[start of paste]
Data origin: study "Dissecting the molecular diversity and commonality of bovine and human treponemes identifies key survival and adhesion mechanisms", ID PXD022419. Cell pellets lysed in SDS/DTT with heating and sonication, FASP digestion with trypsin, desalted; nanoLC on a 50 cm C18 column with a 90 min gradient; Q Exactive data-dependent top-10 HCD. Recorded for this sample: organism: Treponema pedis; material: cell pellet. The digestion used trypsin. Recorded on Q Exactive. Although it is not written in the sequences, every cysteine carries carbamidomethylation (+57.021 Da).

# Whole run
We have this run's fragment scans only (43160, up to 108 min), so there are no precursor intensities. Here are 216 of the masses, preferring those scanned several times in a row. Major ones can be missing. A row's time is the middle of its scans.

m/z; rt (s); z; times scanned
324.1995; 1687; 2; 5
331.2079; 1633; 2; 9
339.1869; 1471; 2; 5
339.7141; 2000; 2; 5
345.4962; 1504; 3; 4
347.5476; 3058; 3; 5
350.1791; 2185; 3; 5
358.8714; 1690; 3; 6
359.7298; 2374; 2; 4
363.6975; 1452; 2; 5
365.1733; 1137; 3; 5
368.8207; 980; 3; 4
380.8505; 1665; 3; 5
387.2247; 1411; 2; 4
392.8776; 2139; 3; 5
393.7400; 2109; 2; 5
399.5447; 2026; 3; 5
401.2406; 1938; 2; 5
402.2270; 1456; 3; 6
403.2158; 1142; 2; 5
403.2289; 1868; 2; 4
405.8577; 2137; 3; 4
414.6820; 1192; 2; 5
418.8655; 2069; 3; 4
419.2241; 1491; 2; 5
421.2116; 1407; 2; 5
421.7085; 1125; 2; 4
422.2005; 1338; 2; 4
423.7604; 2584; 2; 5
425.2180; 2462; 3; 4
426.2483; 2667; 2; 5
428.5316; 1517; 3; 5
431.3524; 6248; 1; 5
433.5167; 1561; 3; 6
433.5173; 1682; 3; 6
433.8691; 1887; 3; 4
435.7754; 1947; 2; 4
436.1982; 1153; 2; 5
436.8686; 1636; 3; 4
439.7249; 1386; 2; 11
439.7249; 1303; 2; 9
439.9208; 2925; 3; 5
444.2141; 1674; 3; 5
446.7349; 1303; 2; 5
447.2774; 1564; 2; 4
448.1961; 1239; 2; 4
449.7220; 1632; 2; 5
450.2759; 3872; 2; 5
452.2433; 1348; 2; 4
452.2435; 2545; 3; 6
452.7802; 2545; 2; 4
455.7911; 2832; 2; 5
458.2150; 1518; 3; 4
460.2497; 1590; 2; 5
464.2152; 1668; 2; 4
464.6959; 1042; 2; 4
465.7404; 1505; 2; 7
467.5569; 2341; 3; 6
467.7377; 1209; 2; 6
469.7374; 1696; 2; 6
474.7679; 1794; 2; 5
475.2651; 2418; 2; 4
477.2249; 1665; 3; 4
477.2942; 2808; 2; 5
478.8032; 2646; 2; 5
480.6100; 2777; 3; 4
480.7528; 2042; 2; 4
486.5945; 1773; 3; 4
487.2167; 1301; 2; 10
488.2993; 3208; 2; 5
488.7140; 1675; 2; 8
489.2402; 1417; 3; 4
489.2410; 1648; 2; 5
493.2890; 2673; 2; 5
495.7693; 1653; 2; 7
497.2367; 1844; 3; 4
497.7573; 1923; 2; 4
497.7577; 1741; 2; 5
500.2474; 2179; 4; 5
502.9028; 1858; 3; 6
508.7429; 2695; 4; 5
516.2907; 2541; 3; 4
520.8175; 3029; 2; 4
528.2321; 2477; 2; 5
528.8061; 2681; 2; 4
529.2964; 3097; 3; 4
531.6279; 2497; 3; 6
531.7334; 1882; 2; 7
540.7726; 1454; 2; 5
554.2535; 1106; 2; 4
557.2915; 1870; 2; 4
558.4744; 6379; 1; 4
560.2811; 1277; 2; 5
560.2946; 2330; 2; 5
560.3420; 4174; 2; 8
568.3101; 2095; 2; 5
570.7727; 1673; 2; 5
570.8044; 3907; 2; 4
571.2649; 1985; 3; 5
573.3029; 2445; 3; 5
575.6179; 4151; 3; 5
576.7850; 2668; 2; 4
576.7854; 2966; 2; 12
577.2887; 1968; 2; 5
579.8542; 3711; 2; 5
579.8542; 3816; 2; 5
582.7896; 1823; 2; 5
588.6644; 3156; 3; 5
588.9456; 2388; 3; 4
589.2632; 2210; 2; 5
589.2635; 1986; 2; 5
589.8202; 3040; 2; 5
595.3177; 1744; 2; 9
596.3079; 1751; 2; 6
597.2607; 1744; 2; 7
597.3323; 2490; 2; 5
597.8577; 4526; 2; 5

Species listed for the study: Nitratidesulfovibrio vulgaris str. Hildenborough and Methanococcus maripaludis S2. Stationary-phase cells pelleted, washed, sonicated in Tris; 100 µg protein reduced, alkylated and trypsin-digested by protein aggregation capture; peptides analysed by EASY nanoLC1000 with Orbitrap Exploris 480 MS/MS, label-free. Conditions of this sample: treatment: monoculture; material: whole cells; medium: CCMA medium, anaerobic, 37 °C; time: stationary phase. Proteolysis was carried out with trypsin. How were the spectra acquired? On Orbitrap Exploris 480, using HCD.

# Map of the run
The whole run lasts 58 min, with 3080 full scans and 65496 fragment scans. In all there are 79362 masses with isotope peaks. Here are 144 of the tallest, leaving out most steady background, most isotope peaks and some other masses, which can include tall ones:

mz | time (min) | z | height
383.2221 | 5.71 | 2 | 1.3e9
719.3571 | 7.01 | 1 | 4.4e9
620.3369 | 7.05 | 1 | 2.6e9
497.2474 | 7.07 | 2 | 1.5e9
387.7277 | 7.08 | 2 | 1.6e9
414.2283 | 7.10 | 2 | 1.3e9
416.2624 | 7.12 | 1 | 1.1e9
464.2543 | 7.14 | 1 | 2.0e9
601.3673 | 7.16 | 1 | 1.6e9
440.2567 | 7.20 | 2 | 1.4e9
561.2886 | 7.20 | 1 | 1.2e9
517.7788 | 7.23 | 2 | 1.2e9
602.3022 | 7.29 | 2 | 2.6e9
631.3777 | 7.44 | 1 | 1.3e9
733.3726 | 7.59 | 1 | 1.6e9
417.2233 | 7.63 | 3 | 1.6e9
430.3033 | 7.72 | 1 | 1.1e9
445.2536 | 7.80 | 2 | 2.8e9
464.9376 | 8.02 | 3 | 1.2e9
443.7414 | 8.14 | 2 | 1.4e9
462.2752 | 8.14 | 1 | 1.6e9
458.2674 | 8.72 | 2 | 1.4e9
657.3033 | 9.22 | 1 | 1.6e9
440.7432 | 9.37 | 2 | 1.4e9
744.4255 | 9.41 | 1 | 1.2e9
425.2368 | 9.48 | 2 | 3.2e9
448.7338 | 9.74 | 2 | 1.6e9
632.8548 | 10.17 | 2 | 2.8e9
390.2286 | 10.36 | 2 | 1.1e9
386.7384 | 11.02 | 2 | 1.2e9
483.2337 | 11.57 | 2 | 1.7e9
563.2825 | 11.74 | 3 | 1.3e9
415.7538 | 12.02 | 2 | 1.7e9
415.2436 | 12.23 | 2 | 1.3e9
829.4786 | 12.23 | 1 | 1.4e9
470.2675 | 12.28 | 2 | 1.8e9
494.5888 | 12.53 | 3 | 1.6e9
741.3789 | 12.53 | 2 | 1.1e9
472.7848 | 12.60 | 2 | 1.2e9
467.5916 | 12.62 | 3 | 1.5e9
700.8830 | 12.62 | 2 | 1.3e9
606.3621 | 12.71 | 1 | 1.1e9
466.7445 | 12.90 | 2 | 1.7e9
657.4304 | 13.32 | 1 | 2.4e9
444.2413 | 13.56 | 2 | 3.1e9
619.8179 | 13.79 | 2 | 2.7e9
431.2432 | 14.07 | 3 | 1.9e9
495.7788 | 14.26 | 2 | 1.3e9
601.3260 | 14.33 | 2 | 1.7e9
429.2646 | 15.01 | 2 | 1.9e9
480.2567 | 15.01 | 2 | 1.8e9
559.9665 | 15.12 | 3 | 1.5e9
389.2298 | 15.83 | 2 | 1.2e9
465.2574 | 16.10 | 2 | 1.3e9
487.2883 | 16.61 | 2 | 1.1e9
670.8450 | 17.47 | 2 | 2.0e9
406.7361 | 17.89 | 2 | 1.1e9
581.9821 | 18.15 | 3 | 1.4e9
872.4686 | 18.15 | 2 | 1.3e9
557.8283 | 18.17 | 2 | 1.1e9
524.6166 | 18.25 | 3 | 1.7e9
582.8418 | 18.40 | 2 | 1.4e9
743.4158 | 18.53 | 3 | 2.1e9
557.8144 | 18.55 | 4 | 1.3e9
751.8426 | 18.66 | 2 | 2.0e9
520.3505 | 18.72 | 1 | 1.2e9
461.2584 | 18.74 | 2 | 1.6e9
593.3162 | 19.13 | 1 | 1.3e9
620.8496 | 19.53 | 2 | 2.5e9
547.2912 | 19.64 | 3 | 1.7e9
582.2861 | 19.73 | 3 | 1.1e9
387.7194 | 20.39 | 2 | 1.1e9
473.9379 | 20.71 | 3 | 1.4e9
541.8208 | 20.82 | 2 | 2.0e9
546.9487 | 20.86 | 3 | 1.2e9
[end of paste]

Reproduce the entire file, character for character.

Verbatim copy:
Data origin: study "Dissecting the molecular diversity and commonality of bovine and human treponemes identifies key survival and adhesion mechanisms", ID PXD022419. Cell pellets lysed in SDS/DTT with heating and sonication, FASP digestion with trypsin, desalted; nanoLC on a 50 cm C18 column with a 90 min gradient; Q Exactive data-dependent top-10 HCD. Recorded for this sample: organism: Treponema pedis; material: cell pellet. The digestion used trypsin. Recorded on Q Exactive. Although it is not written in the sequences, every cysteine carries carbamidomethylation (+57.021 Da).

# Whole run
We have this run's fragment scans only (43160, up to 108 min), so there are no precursor intensities. Here are 216 of the masses, preferring those scanned several times in a row. Major ones can be missing. A row's time is the middle of its scans.

m/z; rt (s); z; times scanned
324.1995; 1687; 2; 5
331.2079; 1633; 2; 9
339.1869; 1471; 2; 5
339.7141; 2000; 2; 5
345.4962; 1504; 3; 4
347.5476; 3058; 3; 5
350.1791; 2185; 3; 5
358.8714; 1690; 3; 6
359.7298; 2374; 2; 4
363.6975; 1452; 2; 5
365.1733; 1137; 3; 5
368.8207; 980; 3; 4
380.8505; 1665; 3; 5
387.2247; 1411; 2; 4
392.8776; 2139; 3; 5
393.7400; 2109; 2; 5
399.5447; 2026; 3; 5
401.2406; 1938; 2; 5
402.2270; 1456; 3; 6
403.2158; 1142; 2; 5
403.2289; 1868; 2; 4
405.8577; 2137; 3; 4
414.6820; 1192; 2; 5
418.8655; 2069; 3; 4
419.2241; 1491; 2; 5
421.2116; 1407; 2; 5
421.7085; 1125; 2; 4
422.2005; 1338; 2; 4
423.7604; 2584; 2; 5
425.2180; 2462; 3; 4
426.2483; 2667; 2; 5
428.5316; 1517; 3; 5
431.3524; 6248; 1; 5
433.5167; 1561; 3; 6
433.5173; 1682; 3; 6
433.8691; 1887; 3; 4
435.7754; 1947; 2; 4
436.1982; 1153; 2; 5
436.8686; 1636; 3; 4
439.7249; 1386; 2; 11
439.7249; 1303; 2; 9
439.9208; 2925; 3; 5
444.2141; 1674; 3; 5
446.7349; 1303; 2; 5
447.2774; 1564; 2; 4
448.1961; 1239; 2; 4
449.7220; 1632; 2; 5
450.2759; 3872; 2; 5
452.2433; 1348; 2; 4
452.2435; 2545; 3; 6
452.7802; 2545; 2; 4
455.7911; 2832; 2; 5
458.2150; 1518; 3; 4
460.2497; 1590; 2; 5
464.2152; 1668; 2; 4
464.6959; 1042; 2; 4
465.7404; 1505; 2; 7
467.5569; 2341; 3; 6
467.7377; 1209; 2; 6
469.7374; 1696; 2; 6
474.7679; 1794; 2; 5
475.2651; 2418; 2; 4
477.2249; 1665; 3; 4
477.2942; 2808; 2; 5
478.8032; 2646; 2; 5
480.6100; 2777; 3; 4
480.7528; 2042; 2; 4
486.5945; 1773; 3; 4
487.2167; 1301; 2; 10
488.2993; 3208; 2; 5
488.7140; 1675; 2; 8
489.2402; 1417; 3; 4
489.2410; 1648; 2; 5
493.2890; 2673; 2; 5
495.7693; 1653; 2; 7
497.2367; 1844; 3; 4
497.7573; 1923; 2; 4
497.7577; 1741; 2; 5
500.2474; 2179; 4; 5
502.9028; 1858; 3; 6
508.7429; 2695; 4; 5
516.2907; 2541; 3; 4
520.8175; 3029; 2; 4
528.2321; 2477; 2; 5
528.8061; 2681; 2; 4
529.2964; 3097; 3; 4
531.6279; 2497; 3; 6
531.7334; 1882; 2; 7
540.7726; 1454; 2; 5
554.2535; 1106; 2; 4
557.2915; 1870; 2; 4
558.4744; 6379; 1; 4
560.2811; 1277; 2; 5
560.2946; 2330; 2; 5
560.3420; 4174; 2; 8
568.3101; 2095; 2; 5
570.7727; 1673; 2; 5
570.8044; 3907; 2; 4
571.2649; 1985; 3; 5
573.3029; 2445; 3; 5
575.6179; 4151; 3; 5
576.7850; 2668; 2; 4
576.7854; 2966; 2; 12
577.2887; 1968; 2; 5
579.8542; 3711; 2; 5
579.8542; 3816; 2; 5
582.7896; 1823; 2; 5
588.6644; 3156; 3; 5
588.9456; 2388; 3; 4
589.2632; 2210; 2; 5
589.2635; 1986; 2; 5
589.8202; 3040; 2; 5
595.3177; 1744; 2; 9
596.3079; 1751; 2; 6
597.2607; 1744; 2; 7
597.3323; 2490; 2; 5
597.8577; 4526; 2; 5

Species listed for the study: Nitratidesulfovibrio vulgaris str. Hildenborough and Methanococcus maripaludis S2. Stationary-phase cells pelleted, washed, sonicated in Tris; 100 µg protein reduced, alkylated and trypsin-digested by protein aggregation capture; peptides analysed by EASY nanoLC1000 with Orbitrap Exploris 480 MS/MS, label-free. Conditions of this sample: treatment: monoculture; material: whole cells; medium: CCMA medium, anaerobic, 37 °C; time: stationary phase. Proteolysis was carried out with trypsin. How were the spectra acquired? On Orbitrap Exploris 480, using HCD.

# Map of the run
The whole run lasts 58 min, with 3080 full scans and 65496 fragment scans. In all there are 79362 masses with isotope peaks. Here are 144 of the tallest, leaving out most steady background, most isotope peaks and some other masses, which can include tall ones:

mz | time (min) | z | height
383.2221 | 5.71 | 2 | 1.3e9
719.3571 | 7.01 | 1 | 4.4e9
620.3369 | 7.05 | 1 | 2.6e9
497.2474 | 7.07 | 2 | 1.5e9
387.7277 | 7.08 | 2 | 1.6e9
414.2283 | 7.10 | 2 | 1.3e9
416.2624 | 7.12 | 1 | 1.1e9
464.2543 | 7.14 | 1 | 2.0e9
601.3673 | 7.16 | 1 | 1.6e9
440.2567 | 7.20 | 2 | 1.4e9
561.2886 | 7.20 | 1 | 1.2e9
517.7788 | 7.23 | 2 | 1.2e9
602.3022 | 7.29 | 2 | 2.6e9
631.3777 | 7.44 | 1 | 1.3e9
733.3726 | 7.59 | 1 | 1.6e9
417.2233 | 7.63 | 3 | 1.6e9
430.3033 | 7.72 | 1 | 1.1e9
445.2536 | 7.80 | 2 | 2.8e9
464.9376 | 8.02 | 3 | 1.2e9
443.7414 | 8.14 | 2 | 1.4e9
462.2752 | 8.14 | 1 | 1.6e9
458.2674 | 8.72 | 2 | 1.4e9
657.3033 | 9.22 | 1 | 1.6e9
440.7432 | 9.37 | 2 | 1.4e9
744.4255 | 9.41 | 1 | 1.2e9
425.2368 | 9.48 | 2 | 3.2e9
448.7338 | 9.74 | 2 | 1.6e9
632.8548 | 10.17 | 2 | 2.8e9
390.2286 | 10.36 | 2 | 1.1e9
386.7384 | 11.02 | 2 | 1.2e9
483.2337 | 11.57 | 2 | 1.7e9
563.2825 | 11.74 | 3 | 1.3e9
415.7538 | 12.02 | 2 | 1.7e9
415.2436 | 12.23 | 2 | 1.3e9
829.4786 | 12.23 | 1 | 1.4e9
470.2675 | 12.28 | 2 | 1.8e9
494.5888 | 12.53 | 3 | 1.6e9
741.3789 | 12.53 | 2 | 1.1e9
472.7848 | 12.60 | 2 | 1.2e9
467.5916 | 12.62 | 3 | 1.5e9
700.8830 | 12.62 | 2 | 1.3e9
606.3621 | 12.71 | 1 | 1.1e9
466.7445 | 12.90 | 2 | 1.7e9
657.4304 | 13.32 | 1 | 2.4e9
444.2413 | 13.56 | 2 | 3.1e9
619.8179 | 13.79 | 2 | 2.7e9
431.2432 | 14.07 | 3 | 1.9e9
495.7788 | 14.26 | 2 | 1.3e9
601.3260 | 14.33 | 2 | 1.7e9
429.2646 | 15.01 | 2 | 1.9e9
480.2567 | 15.01 | 2 | 1.8e9
559.9665 | 15.12 | 3 | 1.5e9
389.2298 | 15.83 | 2 | 1.2e9
465.2574 | 16.10 | 2 | 1.3e9
487.2883 | 16.61 | 2 | 1.1e9
670.8450 | 17.47 | 2 | 2.0e9
406.7361 | 17.89 | 2 | 1.1e9
581.9821 | 18.15 | 3 | 1.4e9
872.4686 | 18.15 | 2 | 1.3e9
557.8283 | 18.17 | 2 | 1.1e9
524.6166 | 18.25 | 3 | 1.7e9
582.8418 | 18.40 | 2 | 1.4e9
743.4158 | 18.53 | 3 | 2.1e9
557.8144 | 18.55 | 4 | 1.3e9
751.8426 | 18.66 | 2 | 2.0e9
520.3505 | 18.72 | 1 | 1.2e9
461.2584 | 18.74 | 2 | 1.6e9
593.3162 | 19.13 | 1 | 1.3e9
620.8496 | 19.53 | 2 | 2.5e9
547.2912 | 19.64 | 3 | 1.7e9
582.2861 | 19.73 | 3 | 1.1e9
387.7194 | 20.39 | 2 | 1.1e9
473.9379 | 20.71 | 3 | 1.4e9
541.8208 | 20.82 | 2 | 2.0e9
546.9487 | 20.86 | 3 | 1.2e9